109. Small Businesses, Small Organizations, and Small Governmental Jurisdictions. Our action may, over time, affect small entities that are not easily categorized at present. We therefore describe here, at the outset, three comprehensive, statutory small entity size standards that encompass entities that could be directly affected by the new and revised rules adopted today. According to the most currently available SBA data, there are 28.8 million small businesses in the U.S., which represent 99.9% of all businesses in the United States. Additionally, a “small organization” is generally “any not-for-profit enterprise which is independently owned and operated and is not dominant in its field.” Nationwide, as of 2007, there were approximately 1,621, 215 small organizations. Finally, the term “small governmental jurisdiction” is defined generally as “governments of cities, counties, towns, townships, villages, school districts, or special districts, with a population of less than fifty thousand.” Census Bureau data for 2012 indicate that there were 89,476 Start Printed Page 22470governmental jurisdictions in the United States. We estimate that, of this total, as many as 88,718 entities may qualify as “small governmental jurisdictions.” Thus, we estimate that most governmental jurisdictions are small.
110. Wired Telecommunications Carriers. The U.S. Census Bureau defines this industry as “establishments primarily engaged in operating and/or providing access to transmission facilities and infrastructure that they own and/or lease for the transmission of voice, data, text, sound, and video using wired communications networks. Transmission facilities may be based on a single technology or a combination of technologies. Establishments in this industry use the wired telecommunications network facilities that they operate to provide a variety of services, such as wired telephony services, including VoIP services, wired (cable) audio and video programming distribution, and wired broadband internet services. By exception, establishments providing satellite television distribution services using facilities and infrastructure that they operate are included in this industry.” The SBA has developed a small business size standard for Wired Telecommunications Carriers, which consists of all such companies having 1,500 or fewer employees. Census data for 2012 shows that there were 3,117 firms that operated that year. Of this total, 3,083 operated with fewer than 1,000 employees. Thus, under this size standard, the majority of firms in this industry can be considered small.
111. Local Exchange Carriers (LECs). Neither the Commission nor the SBA has developed a size standard for small businesses specifically applicable to local exchange services. The closest applicable NAICS Code category is for Wired Telecommunications Carriers, as defined in paragraph 12 of this IRFA. Under that size standard, such a business is small if it has 1,500 or fewer employees. Census data for 2012 show that there were 3,117 firms that operated that year. Of this total, 3,083 operated with fewer than 1,000 employees. The Commission therefore estimates that most providers of local exchange carrier service are small entities that may be affected by the rules adopted.
112. Incumbent Local Exchange Carriers (incumbent LECs). Neither the Commission nor the SBA has developed a small business size standard specifically for incumbent local exchange services. The closest applicable NAICS Code category is Wired Telecommunications Carriers as defined in paragraph 13 of this IRFA. Under that size standard, such a business is small if it has 1,500 or fewer employees. According to Commission data, 3,117 firms operated in that year. Of this total, 3,083 operated with fewer than 1,000 employees. Consequently, the Commission estimates that most providers of incumbent local exchange service are small businesses that may be affected by the rules and policies adopted. One thousand three hundred and seven (1,307) Incumbent Local Exchange Carriers reported that they were incumbent local exchange service providers. Of this total, an estimated 1,006 have 1,500 or fewer employees.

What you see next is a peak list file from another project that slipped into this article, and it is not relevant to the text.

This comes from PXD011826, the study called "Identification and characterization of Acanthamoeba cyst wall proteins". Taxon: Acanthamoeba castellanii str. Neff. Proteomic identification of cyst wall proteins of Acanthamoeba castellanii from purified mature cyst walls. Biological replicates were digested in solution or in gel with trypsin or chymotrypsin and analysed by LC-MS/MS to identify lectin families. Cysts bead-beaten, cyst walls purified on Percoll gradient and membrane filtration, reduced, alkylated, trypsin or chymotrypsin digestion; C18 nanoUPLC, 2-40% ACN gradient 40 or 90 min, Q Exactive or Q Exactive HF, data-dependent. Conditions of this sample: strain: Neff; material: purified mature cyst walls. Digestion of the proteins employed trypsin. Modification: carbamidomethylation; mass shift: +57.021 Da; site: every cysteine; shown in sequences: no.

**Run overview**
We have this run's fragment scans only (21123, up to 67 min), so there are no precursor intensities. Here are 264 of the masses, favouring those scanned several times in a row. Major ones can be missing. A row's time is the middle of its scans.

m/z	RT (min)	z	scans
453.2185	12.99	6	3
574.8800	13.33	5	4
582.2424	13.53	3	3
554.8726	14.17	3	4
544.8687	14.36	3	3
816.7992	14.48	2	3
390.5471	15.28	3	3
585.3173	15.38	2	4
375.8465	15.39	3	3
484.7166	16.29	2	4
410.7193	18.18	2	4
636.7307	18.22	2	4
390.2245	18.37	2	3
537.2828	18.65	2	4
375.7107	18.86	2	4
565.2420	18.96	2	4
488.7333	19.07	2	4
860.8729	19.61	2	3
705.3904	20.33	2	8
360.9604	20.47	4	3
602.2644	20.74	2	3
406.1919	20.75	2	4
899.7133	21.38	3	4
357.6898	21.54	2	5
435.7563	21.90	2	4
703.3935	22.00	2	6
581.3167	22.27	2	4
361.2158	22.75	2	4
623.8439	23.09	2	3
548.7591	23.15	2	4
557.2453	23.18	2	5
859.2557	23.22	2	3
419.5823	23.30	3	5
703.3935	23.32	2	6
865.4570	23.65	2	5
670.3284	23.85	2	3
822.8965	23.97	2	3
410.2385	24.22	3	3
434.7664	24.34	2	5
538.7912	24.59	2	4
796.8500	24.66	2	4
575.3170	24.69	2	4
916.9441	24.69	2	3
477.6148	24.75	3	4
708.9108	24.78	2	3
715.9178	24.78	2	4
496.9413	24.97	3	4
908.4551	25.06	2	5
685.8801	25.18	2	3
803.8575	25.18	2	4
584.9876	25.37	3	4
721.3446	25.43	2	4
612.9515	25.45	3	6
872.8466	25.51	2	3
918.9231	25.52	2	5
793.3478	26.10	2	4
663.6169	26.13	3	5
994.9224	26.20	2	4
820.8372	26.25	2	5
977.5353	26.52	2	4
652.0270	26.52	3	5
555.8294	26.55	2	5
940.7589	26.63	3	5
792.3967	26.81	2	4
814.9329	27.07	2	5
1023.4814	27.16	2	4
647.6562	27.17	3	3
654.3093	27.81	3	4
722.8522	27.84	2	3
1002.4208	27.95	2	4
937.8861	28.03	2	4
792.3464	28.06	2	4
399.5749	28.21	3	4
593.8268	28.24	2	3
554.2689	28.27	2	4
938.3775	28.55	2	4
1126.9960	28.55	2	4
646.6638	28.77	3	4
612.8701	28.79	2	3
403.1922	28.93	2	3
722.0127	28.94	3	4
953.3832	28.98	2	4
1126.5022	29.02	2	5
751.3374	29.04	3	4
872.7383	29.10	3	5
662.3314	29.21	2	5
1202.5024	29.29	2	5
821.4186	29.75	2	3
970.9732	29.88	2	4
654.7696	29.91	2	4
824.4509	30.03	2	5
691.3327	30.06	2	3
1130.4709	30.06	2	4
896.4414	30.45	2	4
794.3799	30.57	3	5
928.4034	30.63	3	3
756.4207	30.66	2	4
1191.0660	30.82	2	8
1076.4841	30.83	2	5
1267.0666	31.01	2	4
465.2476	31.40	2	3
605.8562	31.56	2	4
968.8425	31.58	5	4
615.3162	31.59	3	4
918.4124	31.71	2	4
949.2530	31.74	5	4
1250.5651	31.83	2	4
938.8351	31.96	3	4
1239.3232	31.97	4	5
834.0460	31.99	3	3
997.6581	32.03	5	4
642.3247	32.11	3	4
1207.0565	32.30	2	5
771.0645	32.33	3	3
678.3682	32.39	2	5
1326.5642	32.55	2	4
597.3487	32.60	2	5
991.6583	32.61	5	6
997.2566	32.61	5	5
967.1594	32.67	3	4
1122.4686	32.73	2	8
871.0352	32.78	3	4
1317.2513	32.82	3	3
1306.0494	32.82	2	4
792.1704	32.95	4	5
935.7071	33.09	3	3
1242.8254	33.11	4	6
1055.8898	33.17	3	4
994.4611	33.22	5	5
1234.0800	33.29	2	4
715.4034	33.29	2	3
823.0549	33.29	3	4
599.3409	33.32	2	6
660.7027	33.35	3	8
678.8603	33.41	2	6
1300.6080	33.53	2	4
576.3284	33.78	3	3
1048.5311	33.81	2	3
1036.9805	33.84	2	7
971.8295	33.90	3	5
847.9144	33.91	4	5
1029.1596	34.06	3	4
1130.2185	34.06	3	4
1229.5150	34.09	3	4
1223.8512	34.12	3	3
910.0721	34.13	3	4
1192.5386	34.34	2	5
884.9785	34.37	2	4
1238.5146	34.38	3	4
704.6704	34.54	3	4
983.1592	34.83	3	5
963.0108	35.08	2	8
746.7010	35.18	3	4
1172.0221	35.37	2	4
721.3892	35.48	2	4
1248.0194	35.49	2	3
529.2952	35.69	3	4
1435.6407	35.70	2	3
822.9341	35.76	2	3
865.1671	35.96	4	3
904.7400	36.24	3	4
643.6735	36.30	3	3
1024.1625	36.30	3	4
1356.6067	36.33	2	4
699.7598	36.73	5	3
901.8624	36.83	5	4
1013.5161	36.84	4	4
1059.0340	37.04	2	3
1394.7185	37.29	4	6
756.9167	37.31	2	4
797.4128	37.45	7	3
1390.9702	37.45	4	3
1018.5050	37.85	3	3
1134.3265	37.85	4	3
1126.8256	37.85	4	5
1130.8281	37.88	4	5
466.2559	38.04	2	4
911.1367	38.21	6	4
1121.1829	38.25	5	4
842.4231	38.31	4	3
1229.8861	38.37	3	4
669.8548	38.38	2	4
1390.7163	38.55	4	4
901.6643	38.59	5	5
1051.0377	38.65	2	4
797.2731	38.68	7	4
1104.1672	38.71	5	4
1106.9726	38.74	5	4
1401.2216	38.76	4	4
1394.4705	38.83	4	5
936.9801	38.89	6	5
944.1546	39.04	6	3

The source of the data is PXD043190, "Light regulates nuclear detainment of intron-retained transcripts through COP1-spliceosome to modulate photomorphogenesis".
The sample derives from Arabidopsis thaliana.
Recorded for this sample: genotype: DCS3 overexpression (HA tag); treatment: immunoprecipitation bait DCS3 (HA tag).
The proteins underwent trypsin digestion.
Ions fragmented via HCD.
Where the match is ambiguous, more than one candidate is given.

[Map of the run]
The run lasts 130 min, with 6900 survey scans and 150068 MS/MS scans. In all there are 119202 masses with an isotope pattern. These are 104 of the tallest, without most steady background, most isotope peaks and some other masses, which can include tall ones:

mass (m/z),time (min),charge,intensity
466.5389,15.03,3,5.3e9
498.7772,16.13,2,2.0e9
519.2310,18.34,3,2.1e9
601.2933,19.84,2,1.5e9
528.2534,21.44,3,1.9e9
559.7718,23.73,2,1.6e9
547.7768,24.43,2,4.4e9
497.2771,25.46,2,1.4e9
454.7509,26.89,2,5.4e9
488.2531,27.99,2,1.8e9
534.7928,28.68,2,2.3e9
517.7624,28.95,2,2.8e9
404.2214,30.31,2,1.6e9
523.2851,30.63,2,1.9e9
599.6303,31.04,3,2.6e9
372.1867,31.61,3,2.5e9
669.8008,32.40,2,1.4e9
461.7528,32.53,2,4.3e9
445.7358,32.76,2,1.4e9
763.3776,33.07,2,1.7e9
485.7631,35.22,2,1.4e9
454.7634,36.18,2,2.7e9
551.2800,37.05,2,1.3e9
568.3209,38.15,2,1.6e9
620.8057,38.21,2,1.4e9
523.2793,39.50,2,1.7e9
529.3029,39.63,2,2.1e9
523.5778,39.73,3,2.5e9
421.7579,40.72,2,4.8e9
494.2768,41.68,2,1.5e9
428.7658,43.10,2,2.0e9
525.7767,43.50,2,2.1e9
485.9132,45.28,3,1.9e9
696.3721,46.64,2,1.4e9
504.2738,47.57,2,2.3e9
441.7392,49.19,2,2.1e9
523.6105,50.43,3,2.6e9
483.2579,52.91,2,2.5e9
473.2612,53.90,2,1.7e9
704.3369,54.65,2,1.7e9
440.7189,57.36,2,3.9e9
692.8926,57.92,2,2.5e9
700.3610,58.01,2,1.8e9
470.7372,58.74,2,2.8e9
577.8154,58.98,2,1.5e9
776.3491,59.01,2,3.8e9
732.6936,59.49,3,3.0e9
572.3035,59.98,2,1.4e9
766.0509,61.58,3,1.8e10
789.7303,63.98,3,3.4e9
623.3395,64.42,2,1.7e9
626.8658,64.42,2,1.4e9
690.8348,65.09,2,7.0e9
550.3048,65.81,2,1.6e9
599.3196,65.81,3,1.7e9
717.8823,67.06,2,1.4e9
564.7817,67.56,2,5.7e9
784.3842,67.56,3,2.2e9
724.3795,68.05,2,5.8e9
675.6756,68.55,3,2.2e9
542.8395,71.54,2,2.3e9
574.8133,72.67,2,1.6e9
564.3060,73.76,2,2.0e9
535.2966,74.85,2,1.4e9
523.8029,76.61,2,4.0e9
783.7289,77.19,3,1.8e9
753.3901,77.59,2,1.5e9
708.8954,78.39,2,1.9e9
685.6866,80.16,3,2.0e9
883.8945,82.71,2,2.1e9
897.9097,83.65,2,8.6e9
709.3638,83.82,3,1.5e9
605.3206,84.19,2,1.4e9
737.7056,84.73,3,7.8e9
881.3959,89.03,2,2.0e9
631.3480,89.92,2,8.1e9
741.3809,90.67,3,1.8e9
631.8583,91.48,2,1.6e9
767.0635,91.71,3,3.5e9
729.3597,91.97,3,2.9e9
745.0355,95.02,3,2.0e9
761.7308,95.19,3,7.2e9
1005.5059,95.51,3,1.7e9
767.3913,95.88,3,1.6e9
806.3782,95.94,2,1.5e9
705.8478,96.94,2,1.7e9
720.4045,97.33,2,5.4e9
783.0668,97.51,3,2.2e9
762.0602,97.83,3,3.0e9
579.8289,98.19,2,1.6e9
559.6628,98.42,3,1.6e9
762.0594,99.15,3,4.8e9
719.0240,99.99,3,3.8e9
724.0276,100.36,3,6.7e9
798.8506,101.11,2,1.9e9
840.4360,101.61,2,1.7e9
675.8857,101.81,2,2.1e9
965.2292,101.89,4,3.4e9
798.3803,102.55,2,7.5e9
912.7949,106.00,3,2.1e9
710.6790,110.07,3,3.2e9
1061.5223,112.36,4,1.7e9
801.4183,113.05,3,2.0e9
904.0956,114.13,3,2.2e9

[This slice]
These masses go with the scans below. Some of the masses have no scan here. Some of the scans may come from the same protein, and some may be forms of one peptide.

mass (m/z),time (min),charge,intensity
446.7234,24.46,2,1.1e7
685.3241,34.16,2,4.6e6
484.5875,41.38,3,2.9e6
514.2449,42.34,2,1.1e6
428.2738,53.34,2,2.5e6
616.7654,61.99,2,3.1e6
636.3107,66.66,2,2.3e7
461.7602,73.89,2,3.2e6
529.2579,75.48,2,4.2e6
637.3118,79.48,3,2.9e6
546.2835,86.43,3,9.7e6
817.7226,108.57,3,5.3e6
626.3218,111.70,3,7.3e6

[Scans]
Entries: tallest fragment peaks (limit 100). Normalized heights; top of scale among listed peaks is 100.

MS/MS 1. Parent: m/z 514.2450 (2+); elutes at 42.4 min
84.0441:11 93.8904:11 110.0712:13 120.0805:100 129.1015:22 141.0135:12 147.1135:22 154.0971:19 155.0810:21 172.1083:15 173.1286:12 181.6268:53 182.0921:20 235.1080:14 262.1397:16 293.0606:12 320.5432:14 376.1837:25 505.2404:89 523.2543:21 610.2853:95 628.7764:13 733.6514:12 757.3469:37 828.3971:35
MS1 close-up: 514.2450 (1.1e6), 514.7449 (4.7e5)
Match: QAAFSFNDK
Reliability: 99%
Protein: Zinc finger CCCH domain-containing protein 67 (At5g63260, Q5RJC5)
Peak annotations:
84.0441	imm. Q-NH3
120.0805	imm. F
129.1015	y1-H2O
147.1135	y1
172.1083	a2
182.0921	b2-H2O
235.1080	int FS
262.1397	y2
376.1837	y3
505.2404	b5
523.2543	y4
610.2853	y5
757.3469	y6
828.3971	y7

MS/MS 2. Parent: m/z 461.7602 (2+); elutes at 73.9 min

113. Competitive Local Exchange Carriers (competitive LECs), Competitive Access Providers (CAPs), Shared-Tenant Service Providers, and Other Local Service Providers. Neither the Commission nor the SBA has developed a small business size standard specifically for these service providers. The appropriate NAICS Code category is Wired Telecommunications Carriers, as defined in paragraph 12 of this IRFA. Under that size standard, such a business is small if it has 1,500 or fewer employees. U.S. Census data for 2012 indicate that 3,117 firms operated during that year. Of that number, 3,083 operated with fewer than 1,000 employees. Based on this data, the Commission concludes that the majority of Competitive LECs, CAPs, Shared-Tenant Service Providers, and Other Local Service Providers are small entities. According to Commission data, 1,442 carriers reported that they were engaged in the provision of either competitive local exchange services or competitive access provider services. Of these 1,442 carriers, an estimated 1,256 have 1,500 or fewer employees. In addition, 17 carriers have reported that they are Shared-Tenant Service Providers, and all 17 are estimated to have 1,500 or fewer employees. In addition, 72 carriers have reported that they are Other Local Service Providers. Of this total, 70 have 1,500 or fewer employees. Consequently, the Commission estimates that most providers of competitive local exchange service, competitive access providers, Shared-Tenant Service Providers, and Other Local Service Providers are small entities that may be affected by the adopted rules.